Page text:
The fabled Wheel of Morality – becoming more and more prevalent in recent years – is a staple of the choose your story scenario where you, the player, must become a paragon of righteousness or a renegade of destruction. An interesting feature, but it is one I’ve become bored with recently, as I will mention as I plunge into the never grey waters of gaming morality.
The underlying usage out of the morality system in games is how the world reacts to you when you show up on their doorstep, how your party members react to you, how willing they are to go with you and who you get to romance, as well as occasional cosmetic changes. What it is meant to do is give us a wider choice of how to play the game, and test the limits of what the developers think we will do morally and ethically – what it ends up doing is giving you one of two choices. One is to be the hero, save the world, get the boy/girl and feel all warm and tingly – the other is to make the ten to however long hours wasted by usurping the big bad and going through with the evil plan that we were meant to stop.
Call me old-fashioned, but surely the point of playing the hero is to…well, not blow up half the world? Occasionally games, such as the Mass Effect series, show how the morality system can work with having a protagonist that, while you would hope dies alone and unloved because they’re more abrasive than acid, still did save you, your family and your collective rears as well as one who is more or less Lawful Good and would never spill the blood of an innocent. The story feels wasted if, for all our effort in preventing the calamity, we end up egging it on with a foam finger and some popcorn.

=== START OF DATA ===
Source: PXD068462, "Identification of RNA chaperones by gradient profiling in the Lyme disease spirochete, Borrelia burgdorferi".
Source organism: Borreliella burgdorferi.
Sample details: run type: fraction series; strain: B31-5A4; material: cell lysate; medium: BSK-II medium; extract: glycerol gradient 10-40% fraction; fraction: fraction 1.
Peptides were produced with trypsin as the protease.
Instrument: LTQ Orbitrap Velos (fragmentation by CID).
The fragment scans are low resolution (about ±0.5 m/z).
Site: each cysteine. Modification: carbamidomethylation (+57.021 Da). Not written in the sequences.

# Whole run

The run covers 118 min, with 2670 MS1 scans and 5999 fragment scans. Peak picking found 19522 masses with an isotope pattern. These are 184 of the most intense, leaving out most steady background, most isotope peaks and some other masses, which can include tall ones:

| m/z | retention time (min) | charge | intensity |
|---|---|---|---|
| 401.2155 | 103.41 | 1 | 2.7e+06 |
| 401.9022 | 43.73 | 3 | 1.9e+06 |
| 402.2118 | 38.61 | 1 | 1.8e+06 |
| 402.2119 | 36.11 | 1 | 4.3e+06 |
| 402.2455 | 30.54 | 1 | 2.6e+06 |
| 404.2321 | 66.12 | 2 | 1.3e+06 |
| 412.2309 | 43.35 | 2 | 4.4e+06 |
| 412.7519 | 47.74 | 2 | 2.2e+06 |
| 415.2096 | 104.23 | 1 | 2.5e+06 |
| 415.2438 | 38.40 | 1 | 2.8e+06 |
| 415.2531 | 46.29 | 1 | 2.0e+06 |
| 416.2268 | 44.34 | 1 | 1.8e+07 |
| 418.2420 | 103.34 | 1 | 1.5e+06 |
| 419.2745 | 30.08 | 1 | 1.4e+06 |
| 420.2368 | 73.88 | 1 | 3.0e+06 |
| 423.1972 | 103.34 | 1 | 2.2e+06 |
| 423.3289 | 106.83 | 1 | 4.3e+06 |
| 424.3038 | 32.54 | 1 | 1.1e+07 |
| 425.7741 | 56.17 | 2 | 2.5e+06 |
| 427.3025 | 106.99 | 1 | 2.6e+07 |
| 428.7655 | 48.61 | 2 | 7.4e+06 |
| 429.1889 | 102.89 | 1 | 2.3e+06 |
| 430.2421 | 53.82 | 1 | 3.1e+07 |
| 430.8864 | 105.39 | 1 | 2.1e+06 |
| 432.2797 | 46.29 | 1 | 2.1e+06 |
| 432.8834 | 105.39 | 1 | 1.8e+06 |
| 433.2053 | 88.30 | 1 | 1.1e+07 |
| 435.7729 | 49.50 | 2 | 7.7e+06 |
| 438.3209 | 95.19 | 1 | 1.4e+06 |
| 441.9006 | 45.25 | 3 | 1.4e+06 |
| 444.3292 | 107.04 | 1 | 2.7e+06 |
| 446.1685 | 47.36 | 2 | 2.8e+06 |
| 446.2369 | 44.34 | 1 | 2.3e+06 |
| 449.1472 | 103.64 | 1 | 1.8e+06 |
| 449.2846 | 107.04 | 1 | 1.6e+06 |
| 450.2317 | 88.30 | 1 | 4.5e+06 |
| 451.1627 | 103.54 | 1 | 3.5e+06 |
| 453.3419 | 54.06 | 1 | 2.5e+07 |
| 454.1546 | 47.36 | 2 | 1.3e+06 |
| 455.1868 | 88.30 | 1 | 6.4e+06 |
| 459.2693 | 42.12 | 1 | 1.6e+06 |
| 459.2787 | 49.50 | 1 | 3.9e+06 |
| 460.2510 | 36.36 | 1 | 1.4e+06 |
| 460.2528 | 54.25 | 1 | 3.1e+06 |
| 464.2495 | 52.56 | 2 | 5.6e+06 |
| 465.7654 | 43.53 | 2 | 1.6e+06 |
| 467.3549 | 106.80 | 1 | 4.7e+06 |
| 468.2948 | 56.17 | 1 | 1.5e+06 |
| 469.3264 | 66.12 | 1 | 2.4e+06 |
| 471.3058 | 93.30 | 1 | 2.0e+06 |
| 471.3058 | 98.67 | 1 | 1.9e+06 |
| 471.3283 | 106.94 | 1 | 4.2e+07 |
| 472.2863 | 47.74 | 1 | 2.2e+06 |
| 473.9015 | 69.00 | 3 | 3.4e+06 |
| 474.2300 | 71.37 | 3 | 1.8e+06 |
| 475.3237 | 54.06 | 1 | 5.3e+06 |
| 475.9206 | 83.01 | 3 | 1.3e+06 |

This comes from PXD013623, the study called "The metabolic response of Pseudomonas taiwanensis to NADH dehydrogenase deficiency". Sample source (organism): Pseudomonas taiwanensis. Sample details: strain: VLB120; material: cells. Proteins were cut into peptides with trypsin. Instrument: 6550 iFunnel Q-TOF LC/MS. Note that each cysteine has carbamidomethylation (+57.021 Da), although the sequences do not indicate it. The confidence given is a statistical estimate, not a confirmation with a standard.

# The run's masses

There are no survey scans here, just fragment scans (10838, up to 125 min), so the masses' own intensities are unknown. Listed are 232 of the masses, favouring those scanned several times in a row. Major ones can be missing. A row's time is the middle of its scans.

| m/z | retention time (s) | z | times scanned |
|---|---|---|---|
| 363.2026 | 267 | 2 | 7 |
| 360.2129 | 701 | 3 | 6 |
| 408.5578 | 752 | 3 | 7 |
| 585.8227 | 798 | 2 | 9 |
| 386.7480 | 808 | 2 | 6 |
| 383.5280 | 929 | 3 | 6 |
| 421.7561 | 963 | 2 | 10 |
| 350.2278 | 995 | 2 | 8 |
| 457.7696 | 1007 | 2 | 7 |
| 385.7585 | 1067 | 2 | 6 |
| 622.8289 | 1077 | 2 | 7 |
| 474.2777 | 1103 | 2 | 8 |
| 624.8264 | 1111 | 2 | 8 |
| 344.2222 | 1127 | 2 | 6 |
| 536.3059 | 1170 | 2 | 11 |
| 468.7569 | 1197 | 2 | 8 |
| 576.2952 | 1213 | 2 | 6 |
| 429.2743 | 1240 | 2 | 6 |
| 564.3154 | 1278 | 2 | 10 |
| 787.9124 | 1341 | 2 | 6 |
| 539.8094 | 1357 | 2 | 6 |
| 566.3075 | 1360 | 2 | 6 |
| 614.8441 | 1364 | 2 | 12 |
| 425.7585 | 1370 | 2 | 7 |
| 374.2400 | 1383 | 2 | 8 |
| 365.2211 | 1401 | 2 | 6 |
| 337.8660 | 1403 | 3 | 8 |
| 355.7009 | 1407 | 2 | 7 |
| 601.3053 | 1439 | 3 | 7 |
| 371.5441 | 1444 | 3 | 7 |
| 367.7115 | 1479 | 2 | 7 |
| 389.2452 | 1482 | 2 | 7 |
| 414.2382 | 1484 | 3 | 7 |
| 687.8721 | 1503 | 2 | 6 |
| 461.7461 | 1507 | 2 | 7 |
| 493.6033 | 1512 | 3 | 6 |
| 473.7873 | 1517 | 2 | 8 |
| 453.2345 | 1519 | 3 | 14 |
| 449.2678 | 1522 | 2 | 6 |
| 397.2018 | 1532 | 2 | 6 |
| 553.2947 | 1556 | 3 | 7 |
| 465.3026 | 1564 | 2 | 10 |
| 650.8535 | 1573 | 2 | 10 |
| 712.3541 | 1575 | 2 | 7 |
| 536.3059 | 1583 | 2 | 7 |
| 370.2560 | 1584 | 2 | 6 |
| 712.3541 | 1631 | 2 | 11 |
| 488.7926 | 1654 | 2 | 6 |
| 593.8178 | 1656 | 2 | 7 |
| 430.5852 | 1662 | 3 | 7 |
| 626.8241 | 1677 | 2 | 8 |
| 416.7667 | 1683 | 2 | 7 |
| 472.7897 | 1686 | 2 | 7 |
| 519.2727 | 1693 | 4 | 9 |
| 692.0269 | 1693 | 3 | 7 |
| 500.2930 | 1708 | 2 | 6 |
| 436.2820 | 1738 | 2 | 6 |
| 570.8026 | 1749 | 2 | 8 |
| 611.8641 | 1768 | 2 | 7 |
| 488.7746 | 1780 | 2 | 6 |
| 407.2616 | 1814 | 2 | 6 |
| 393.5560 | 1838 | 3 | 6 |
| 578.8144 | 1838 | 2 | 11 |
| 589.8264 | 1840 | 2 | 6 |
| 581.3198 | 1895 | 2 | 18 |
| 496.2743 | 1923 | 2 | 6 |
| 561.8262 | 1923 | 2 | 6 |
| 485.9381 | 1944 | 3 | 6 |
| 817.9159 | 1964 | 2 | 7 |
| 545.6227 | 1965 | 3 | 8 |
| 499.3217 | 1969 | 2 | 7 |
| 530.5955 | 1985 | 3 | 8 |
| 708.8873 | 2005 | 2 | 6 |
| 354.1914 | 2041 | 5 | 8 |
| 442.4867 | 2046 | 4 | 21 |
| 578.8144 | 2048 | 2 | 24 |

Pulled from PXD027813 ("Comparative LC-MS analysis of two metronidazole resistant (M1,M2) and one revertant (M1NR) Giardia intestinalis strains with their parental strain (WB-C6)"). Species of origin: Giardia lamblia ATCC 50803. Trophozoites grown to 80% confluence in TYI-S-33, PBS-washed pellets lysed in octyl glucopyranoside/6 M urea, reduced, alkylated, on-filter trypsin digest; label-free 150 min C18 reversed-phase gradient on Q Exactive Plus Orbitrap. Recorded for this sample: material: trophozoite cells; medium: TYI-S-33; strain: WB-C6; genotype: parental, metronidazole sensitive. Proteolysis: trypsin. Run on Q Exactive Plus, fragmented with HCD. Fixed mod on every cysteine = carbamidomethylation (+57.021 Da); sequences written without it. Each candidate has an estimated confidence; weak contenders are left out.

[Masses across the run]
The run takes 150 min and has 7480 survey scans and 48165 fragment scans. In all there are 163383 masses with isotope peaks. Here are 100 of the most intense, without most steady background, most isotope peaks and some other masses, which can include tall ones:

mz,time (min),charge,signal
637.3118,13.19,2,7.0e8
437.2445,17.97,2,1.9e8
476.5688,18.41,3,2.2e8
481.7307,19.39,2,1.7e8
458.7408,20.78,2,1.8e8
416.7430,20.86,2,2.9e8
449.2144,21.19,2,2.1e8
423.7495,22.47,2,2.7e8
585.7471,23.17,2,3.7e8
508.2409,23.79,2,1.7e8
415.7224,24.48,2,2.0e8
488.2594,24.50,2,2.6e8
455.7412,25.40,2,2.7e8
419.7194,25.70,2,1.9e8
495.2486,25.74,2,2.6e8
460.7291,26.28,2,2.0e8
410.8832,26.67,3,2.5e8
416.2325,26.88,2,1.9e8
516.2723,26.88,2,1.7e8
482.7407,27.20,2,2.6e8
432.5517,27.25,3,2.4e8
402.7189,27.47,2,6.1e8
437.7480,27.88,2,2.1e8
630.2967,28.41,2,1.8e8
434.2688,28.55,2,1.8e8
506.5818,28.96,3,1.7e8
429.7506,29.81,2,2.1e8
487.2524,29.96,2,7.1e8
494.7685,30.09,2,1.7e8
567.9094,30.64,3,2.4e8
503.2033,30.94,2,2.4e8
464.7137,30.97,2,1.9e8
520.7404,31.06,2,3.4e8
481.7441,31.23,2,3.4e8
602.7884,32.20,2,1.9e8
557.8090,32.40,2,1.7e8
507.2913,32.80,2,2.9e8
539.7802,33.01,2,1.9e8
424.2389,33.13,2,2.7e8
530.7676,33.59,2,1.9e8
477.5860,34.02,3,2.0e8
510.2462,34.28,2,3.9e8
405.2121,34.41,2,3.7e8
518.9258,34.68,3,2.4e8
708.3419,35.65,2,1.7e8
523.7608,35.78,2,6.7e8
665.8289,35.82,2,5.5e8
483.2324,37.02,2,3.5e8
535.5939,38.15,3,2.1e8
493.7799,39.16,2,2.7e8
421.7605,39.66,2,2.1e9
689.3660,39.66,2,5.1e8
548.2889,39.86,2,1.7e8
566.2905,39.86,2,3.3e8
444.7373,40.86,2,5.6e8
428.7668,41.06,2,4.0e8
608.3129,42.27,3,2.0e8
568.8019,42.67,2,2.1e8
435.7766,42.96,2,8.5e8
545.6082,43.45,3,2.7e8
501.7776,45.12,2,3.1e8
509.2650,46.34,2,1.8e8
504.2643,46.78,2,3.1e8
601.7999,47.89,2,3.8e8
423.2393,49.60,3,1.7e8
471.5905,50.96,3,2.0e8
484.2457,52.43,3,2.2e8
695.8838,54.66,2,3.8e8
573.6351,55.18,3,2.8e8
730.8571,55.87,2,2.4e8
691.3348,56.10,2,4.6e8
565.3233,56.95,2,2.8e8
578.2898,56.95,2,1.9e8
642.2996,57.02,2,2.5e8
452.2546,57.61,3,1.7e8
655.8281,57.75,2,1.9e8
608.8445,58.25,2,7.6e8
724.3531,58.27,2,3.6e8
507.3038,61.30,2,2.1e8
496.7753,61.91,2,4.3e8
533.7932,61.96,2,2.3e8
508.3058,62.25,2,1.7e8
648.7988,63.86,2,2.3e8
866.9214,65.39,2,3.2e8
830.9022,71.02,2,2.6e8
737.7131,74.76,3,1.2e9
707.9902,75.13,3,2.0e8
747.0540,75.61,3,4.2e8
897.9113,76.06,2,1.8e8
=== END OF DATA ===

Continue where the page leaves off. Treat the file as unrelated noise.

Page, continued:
The fun of doing evil and cruel things is rather non-existent when the game doesn’t seem to care that you’re doing it, pushing you to do more like a big kid you want to impress at that moment, but after you do the act, you wonder what the whole point of it all was. The glee that comes from riding around in a tank and shooting random people in Grand Theft Auto and Saints Row is that the game shows you there is something that will happen if you decide to cause havoc – making it feel all that sweeter when you escape and fight your way out and makes the bitterness that much more significant when we lose against the bravest police forces in gaming. Some games take it a stage further, and punish you unfairly – like Oblivion, and to a lesser extent, Skyrim – by throwing magnetised guards on you when you do something as simple as stabbing a chicken!
There is never the chance to play an anti-hero a la Deadpool – you are either the orphan saving protagonist, or puppy kicking evil person. It’s a nice feature that needs revamped to prevent the collective groans of the blue/red meter that keep track of your actions. Would a better way not be to have set pieces during the story that dramatically change the story and landscape depending on what you do? Games such as Fable, Mass Effect – games that allow you to shape a truly original character sometimes let it gel, however some games – such as all of GTA4’s choices barring the last one, Oblivion’s Ninja Guards – make you question it’s purpose. Grey is a lovely colour! Stories do not need to be in black and white.